12/12/06 – Talk about well-rounded: The Niagara Gazette reports on Lewiston-Porter High School senior Joe McGreevy. He “doesn’t fiddle around on the wrestling mat, as his nearly 80 career wins will attest. But when he’s away from the mat, it’s an altogether different tune.McGreevy, one of the leaders for the Lew-Port wrestling team, is also an accomplished violinist. It’s a combination you don’t find too often — except at Lew-Port — where McGreevy’s younger brother Tom is also a wrestler and a violinist.”
12/2/06 – LA has a new chamber music series, Bel Air House Concerts, according to the website of the Film Music Society. “Bruce and Belinda Broughton launched a series of intimate chamber-music concerts Saturday night, Dec. 2, at their Bel-Air home, and their first outing can only be deemed an unqualified success. Twenty invited guests mingled, chatted, had dinner and enjoyed an hour of music for violin, cello and piano. Belinda Broughton – one of Los Angeles' and London's finest violinists – also happens to be a world-class chef. Her kitchen (with an entire wall library of more than 1,000 cookbooks, all of them read and used) was the first stop for guests, who enjoyed wine and hors d'oeuvres while meeting new friends or catching up with old ones. Belinda was as much "fiddler" as traditional violinist in the lively opening, gorgeous second movement and hoedown-style finale, and her pianist husband – so well known as a composer, with Oscar and Grammy nominations, multiple Emmys and frequent concert commissions – executed the complex variations with ease. Find more details of the evening here: http://www.filmmusicsociety.org/news_events/features/frontpagenews.php?ArticleID=121206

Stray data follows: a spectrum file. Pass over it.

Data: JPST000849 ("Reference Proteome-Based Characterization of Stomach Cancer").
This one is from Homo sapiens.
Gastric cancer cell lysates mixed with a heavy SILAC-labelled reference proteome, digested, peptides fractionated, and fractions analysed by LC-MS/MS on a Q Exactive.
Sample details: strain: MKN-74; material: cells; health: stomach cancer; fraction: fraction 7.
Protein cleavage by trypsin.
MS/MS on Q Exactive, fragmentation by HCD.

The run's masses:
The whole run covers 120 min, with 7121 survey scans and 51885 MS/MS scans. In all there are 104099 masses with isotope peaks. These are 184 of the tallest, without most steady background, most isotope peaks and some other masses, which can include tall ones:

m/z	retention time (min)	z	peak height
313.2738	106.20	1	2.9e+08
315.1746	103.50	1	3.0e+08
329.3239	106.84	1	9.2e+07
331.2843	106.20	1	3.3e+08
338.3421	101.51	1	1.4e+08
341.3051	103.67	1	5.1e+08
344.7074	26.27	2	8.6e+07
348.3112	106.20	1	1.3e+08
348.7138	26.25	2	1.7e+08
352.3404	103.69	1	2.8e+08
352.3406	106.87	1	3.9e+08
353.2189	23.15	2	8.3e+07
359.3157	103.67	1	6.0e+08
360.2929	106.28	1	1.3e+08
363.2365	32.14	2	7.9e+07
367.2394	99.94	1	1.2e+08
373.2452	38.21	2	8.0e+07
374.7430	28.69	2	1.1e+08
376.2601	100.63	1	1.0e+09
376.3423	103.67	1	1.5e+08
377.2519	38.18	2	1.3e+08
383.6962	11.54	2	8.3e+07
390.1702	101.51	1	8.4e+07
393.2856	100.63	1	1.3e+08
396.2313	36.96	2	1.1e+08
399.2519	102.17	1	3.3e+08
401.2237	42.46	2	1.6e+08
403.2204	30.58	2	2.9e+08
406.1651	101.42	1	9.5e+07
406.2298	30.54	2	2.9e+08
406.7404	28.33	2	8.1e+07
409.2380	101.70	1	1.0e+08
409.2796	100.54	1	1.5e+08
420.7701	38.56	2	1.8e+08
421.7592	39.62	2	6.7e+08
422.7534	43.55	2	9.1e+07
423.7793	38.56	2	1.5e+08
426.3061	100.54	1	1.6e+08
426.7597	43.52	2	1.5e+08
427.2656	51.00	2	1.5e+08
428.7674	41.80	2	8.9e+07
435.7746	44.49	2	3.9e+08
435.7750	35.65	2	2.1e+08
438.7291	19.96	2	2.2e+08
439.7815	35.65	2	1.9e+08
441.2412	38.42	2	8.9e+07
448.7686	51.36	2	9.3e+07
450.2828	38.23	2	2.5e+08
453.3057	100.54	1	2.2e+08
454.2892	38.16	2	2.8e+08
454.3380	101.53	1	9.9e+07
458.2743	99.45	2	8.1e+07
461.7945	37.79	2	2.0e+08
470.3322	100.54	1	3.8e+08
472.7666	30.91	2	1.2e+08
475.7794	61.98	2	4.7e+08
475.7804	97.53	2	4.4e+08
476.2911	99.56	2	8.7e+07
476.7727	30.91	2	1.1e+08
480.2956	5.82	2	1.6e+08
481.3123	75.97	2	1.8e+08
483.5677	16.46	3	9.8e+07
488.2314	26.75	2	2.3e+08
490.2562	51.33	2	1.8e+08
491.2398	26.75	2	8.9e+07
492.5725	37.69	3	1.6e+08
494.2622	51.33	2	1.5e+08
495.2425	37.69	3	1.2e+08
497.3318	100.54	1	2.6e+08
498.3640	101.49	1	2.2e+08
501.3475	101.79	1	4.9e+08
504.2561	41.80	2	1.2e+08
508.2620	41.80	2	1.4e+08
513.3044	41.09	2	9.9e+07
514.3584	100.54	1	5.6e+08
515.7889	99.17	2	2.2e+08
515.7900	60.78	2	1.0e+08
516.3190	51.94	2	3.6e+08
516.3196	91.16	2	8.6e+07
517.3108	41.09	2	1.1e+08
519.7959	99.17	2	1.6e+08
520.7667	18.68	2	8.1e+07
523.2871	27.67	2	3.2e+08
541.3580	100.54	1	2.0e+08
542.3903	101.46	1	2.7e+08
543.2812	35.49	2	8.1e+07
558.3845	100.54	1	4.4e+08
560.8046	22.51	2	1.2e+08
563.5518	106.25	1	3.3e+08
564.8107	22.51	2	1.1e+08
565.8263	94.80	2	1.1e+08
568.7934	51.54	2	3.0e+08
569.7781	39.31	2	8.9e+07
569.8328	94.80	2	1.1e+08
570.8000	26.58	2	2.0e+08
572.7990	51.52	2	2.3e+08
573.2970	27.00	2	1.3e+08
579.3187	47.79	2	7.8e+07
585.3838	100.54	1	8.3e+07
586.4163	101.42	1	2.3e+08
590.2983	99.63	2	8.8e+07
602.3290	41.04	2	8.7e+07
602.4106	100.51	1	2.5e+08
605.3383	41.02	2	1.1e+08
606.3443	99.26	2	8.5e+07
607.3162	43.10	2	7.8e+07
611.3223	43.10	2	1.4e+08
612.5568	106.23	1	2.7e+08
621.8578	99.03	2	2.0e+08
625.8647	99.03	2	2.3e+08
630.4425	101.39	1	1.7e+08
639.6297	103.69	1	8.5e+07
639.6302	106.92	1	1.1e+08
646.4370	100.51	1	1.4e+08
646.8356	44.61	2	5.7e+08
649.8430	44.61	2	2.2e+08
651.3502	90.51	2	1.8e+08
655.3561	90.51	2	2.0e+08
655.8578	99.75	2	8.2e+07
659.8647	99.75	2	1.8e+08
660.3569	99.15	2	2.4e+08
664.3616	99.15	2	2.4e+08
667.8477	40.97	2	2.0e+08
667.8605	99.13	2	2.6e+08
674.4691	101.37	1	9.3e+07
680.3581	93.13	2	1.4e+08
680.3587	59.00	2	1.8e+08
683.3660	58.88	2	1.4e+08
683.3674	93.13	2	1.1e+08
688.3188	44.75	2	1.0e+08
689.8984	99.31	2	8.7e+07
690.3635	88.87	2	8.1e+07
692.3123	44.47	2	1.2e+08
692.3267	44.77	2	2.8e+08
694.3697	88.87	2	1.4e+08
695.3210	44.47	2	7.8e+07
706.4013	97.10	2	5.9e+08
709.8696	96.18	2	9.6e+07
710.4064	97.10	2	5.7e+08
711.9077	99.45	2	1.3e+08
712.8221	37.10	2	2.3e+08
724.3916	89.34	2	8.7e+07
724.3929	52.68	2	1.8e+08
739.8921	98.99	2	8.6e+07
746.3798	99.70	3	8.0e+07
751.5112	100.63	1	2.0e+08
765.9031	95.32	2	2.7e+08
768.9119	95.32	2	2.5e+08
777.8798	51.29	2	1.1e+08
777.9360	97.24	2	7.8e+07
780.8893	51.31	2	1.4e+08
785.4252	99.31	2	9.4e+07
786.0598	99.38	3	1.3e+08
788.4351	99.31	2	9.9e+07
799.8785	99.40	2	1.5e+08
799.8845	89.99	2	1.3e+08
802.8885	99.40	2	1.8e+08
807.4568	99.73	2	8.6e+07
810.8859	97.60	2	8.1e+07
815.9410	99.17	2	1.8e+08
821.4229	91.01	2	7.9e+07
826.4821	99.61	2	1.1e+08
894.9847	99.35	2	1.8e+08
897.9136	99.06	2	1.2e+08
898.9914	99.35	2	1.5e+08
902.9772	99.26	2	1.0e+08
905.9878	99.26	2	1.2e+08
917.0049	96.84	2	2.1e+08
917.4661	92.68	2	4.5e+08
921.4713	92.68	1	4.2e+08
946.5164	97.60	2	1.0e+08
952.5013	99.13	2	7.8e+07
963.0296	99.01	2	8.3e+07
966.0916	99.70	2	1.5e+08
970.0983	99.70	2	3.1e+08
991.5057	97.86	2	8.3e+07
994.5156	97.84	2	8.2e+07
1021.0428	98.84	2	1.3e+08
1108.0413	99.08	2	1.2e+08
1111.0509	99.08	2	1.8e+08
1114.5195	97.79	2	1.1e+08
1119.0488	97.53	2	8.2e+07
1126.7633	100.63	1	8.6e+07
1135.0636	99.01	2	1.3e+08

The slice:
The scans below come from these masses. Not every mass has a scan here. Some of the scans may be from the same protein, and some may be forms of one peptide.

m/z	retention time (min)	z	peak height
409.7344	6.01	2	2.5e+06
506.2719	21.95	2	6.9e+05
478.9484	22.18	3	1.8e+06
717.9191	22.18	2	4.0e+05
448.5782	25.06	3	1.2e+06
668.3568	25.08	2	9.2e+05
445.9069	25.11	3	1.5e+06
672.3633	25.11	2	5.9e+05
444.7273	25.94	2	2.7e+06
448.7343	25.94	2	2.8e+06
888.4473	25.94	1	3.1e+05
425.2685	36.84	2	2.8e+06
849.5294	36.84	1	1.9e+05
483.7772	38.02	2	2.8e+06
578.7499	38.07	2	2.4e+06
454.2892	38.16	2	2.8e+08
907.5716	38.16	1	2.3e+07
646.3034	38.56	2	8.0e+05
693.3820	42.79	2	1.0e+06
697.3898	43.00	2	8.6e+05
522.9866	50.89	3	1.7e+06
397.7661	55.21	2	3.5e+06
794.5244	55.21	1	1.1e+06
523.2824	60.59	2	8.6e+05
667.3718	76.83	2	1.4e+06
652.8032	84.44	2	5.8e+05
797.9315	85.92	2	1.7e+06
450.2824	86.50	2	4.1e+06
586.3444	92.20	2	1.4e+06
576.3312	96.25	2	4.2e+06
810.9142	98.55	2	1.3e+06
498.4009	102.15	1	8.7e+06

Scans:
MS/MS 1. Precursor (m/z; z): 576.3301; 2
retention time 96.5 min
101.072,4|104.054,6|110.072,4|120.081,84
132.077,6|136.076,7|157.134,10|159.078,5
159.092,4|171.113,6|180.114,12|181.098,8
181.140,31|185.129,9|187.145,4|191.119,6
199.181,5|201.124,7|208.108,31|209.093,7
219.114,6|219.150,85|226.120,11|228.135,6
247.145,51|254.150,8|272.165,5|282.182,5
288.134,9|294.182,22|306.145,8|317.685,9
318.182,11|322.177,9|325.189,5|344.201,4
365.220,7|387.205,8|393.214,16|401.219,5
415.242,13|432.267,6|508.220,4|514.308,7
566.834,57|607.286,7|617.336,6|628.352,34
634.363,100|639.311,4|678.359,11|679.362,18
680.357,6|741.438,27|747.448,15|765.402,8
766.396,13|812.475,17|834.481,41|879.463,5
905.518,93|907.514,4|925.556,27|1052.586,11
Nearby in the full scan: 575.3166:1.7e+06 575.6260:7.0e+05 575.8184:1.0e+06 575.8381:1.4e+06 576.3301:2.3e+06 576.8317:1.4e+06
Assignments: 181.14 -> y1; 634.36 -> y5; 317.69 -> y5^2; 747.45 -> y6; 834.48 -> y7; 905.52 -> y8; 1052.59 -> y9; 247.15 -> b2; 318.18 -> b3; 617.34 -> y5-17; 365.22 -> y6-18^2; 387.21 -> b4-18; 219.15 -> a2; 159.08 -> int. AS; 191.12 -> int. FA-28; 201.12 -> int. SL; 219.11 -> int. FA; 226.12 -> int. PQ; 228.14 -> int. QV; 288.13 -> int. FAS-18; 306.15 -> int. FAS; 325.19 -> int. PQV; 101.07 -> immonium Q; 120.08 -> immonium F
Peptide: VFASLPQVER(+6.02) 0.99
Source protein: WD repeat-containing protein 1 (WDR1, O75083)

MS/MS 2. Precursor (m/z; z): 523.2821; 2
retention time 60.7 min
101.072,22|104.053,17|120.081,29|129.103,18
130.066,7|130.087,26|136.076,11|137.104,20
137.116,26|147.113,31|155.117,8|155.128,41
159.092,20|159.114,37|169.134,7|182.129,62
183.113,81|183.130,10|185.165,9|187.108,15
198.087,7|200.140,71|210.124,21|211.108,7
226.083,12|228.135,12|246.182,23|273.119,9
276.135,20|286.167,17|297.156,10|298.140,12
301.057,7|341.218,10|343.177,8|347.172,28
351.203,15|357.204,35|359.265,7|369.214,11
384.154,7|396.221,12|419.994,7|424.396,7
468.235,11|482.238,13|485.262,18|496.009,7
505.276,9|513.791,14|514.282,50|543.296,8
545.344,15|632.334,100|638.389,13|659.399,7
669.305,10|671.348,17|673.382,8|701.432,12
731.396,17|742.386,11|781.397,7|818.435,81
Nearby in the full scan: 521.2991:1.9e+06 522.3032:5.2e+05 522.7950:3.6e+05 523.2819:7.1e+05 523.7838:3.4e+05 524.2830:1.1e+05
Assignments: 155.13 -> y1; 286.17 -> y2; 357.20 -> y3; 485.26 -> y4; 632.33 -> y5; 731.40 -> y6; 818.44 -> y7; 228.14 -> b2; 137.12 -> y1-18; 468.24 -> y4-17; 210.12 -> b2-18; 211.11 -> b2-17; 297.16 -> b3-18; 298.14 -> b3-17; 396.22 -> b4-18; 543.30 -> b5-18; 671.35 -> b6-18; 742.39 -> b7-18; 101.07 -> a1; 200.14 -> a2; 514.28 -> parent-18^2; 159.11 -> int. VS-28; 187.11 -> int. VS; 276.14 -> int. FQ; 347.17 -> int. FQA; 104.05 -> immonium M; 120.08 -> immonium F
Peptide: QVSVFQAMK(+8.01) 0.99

The Rotterdam Philharmonic Orchestra has named Canadian conductor and pianist Yannick Nézet-Séguin music director, to succeed Valery Gergiev in August 2008. Nézet-Séguin, 31,artistic director and principal conductor of the Orchestre Métropolitain du Grand Montréal.
The Kitchener-Waterloo Symphony (Ontario) has named Edwin Outwater, an energetic 35-year-old conductor from San Francisco, its new music director.
12/13/06 – PlaybillArts.com is reporting that, more than three years after the Savannah Symphony disbanded, a new professional orchestra is taking shape in the historic Georgia city. Its organizers hope the group’s operating model will let the group be sustainable. The Savannah Sinfonietta and Chamber Players “was founded this past summer by William Keith, a university-level band conductor who is the new group's Executive and Artistic Director. His mission was to re-assemble the two dozen musicians from the Savannah Symphony who remained in the area and use them as the core of a new professional resident orchestra.”